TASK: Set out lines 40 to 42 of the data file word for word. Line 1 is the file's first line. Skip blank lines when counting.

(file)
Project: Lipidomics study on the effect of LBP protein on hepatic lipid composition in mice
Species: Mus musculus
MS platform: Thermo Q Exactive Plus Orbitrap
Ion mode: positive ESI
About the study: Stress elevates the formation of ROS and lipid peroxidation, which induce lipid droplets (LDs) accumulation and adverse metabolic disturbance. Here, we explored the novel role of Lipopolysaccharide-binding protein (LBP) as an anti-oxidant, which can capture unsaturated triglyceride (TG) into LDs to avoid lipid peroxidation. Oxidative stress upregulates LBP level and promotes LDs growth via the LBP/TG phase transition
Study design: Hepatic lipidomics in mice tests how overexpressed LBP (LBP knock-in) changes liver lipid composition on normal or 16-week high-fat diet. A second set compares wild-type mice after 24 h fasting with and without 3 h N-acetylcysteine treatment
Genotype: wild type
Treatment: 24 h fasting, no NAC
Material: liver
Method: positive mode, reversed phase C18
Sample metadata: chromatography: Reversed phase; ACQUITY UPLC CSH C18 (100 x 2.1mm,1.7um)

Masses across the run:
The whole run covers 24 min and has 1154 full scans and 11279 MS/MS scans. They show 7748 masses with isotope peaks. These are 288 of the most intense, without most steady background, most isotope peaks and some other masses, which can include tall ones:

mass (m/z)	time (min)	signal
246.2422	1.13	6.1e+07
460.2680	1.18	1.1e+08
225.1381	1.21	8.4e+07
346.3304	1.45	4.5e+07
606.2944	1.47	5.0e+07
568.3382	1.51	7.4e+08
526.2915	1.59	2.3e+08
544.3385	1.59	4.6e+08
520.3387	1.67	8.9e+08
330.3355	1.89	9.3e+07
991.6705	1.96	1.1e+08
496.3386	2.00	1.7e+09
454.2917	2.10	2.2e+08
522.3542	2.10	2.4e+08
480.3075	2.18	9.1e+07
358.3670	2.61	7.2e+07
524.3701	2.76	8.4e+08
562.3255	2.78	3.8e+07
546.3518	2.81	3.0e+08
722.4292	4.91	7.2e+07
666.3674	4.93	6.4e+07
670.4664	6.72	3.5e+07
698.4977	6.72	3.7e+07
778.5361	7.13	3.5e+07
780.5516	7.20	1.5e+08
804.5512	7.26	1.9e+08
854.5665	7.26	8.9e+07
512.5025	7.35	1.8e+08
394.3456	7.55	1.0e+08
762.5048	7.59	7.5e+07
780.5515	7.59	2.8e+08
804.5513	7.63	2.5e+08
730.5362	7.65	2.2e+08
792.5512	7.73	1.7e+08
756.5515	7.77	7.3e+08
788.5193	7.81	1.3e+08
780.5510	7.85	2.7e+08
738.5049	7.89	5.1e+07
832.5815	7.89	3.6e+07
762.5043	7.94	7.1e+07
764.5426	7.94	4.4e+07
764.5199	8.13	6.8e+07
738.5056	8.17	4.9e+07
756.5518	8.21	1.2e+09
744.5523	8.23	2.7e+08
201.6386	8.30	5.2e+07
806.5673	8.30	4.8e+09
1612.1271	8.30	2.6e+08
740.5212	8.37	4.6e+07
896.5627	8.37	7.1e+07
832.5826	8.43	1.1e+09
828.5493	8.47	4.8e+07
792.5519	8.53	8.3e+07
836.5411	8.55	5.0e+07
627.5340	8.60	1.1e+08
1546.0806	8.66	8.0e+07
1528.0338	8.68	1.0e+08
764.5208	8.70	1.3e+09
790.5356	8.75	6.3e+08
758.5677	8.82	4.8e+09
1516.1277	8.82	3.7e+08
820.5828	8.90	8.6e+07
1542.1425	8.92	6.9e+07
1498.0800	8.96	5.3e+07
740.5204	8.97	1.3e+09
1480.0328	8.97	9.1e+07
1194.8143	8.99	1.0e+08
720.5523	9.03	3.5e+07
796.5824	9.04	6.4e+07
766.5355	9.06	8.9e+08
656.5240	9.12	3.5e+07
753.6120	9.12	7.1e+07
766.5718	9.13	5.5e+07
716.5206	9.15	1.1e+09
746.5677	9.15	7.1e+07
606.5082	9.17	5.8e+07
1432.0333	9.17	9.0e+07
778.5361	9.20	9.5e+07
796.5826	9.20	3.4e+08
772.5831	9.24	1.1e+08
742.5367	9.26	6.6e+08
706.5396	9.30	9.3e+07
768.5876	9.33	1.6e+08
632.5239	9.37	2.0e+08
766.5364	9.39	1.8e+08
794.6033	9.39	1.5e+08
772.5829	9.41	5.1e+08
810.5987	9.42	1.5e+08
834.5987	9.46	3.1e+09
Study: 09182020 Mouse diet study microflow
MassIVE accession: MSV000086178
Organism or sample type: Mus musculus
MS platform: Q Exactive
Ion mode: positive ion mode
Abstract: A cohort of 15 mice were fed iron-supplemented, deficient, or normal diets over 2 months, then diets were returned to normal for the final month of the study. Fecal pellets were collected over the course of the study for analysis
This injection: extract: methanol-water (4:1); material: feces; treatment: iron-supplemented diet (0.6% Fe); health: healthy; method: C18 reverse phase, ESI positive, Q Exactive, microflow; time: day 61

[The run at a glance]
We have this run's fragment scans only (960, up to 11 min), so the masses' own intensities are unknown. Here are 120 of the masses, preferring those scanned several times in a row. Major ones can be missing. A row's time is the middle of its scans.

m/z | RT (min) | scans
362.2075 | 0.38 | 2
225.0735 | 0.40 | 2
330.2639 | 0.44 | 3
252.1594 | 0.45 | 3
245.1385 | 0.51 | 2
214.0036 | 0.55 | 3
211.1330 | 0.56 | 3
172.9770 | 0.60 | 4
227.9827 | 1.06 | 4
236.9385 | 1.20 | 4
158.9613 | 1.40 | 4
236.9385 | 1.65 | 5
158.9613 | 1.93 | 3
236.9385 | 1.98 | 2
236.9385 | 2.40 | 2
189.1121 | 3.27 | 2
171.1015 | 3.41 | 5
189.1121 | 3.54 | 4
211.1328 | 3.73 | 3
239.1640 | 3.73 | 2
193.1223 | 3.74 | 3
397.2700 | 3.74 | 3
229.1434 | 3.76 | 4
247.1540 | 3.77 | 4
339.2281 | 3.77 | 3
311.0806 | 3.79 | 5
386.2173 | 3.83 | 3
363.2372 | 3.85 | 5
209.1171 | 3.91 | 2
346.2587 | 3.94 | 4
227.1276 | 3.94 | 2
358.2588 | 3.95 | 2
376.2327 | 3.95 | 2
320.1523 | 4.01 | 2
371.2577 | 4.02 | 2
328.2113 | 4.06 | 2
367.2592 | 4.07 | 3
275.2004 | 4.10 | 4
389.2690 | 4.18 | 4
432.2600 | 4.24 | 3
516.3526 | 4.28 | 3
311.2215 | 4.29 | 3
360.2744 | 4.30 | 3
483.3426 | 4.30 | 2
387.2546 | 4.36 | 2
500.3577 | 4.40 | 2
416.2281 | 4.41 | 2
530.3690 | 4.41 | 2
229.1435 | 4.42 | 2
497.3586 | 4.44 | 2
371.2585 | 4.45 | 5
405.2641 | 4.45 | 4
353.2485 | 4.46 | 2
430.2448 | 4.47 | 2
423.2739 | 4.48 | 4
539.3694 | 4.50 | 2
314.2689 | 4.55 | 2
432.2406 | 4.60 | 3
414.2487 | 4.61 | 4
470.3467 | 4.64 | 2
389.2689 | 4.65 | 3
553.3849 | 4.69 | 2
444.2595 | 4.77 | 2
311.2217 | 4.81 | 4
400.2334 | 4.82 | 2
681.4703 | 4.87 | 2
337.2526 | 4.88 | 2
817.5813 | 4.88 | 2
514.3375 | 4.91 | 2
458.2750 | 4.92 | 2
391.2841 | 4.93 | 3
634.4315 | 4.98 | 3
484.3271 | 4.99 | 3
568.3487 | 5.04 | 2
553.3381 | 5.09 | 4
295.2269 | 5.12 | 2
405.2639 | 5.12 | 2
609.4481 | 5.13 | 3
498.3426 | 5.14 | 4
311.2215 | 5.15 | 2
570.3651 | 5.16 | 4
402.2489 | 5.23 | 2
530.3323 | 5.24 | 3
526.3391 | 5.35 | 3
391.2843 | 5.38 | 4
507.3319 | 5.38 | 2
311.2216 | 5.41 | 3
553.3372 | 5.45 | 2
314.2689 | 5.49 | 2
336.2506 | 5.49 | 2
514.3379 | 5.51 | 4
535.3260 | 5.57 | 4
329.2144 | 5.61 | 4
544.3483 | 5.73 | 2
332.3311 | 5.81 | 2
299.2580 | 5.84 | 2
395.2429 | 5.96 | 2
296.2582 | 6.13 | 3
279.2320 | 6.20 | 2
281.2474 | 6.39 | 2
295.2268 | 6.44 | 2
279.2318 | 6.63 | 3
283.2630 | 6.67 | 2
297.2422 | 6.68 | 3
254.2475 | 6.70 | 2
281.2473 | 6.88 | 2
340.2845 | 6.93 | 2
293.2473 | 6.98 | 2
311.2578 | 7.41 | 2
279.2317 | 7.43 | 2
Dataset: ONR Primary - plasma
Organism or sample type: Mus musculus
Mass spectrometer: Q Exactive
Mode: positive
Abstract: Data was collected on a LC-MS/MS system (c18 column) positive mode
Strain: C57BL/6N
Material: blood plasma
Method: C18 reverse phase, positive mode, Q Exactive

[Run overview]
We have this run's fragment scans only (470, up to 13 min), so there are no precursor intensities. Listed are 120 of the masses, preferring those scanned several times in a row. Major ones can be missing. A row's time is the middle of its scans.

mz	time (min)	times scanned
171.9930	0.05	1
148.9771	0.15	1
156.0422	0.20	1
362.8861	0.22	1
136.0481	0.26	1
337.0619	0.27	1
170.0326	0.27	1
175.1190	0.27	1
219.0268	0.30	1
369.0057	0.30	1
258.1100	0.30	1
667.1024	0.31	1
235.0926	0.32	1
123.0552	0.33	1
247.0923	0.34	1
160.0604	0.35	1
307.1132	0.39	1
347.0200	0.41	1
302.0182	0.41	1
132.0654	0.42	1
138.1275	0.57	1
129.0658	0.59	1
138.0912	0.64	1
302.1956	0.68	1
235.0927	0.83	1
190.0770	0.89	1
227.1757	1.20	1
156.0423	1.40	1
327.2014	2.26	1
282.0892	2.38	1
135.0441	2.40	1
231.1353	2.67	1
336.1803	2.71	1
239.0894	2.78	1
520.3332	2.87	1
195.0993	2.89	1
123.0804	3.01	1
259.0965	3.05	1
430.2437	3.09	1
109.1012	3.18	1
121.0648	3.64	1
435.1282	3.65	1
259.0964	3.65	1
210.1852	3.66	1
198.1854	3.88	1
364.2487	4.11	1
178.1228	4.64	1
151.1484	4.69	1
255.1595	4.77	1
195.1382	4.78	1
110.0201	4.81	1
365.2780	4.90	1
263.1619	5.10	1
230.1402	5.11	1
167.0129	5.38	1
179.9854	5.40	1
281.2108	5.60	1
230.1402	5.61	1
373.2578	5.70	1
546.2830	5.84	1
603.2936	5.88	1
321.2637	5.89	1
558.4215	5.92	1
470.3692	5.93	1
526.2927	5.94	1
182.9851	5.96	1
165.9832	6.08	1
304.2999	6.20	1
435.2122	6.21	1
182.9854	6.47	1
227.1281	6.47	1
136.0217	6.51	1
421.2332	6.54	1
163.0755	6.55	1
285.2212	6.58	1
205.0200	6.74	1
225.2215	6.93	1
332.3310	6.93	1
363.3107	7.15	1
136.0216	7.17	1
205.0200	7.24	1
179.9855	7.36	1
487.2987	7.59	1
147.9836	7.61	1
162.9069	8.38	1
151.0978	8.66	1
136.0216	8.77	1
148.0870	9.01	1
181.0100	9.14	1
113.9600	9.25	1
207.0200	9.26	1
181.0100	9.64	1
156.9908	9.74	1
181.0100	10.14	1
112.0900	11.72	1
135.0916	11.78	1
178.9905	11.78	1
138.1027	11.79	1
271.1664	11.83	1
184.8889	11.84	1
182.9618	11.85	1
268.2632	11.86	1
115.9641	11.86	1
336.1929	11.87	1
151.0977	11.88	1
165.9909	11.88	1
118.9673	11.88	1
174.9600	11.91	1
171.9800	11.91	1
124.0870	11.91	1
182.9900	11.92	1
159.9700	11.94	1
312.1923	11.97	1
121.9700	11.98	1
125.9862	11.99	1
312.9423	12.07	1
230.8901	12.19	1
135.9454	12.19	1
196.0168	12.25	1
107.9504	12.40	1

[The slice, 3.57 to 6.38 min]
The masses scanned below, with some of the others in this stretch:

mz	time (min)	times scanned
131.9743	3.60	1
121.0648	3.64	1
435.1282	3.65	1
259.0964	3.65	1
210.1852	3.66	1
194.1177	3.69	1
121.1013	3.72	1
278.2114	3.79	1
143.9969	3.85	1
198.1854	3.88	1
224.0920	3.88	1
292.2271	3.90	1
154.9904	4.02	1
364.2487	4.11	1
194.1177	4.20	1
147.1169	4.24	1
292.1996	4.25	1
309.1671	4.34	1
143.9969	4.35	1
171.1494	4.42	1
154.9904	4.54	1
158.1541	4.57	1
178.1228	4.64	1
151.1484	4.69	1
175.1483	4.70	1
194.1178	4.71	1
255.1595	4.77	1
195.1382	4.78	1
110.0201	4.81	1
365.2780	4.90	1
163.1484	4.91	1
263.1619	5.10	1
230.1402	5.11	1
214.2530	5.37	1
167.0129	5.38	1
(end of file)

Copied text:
804.5512	7.26	1.9e+08
854.5665	7.26	8.9e+07
512.5025	7.35	1.8e+08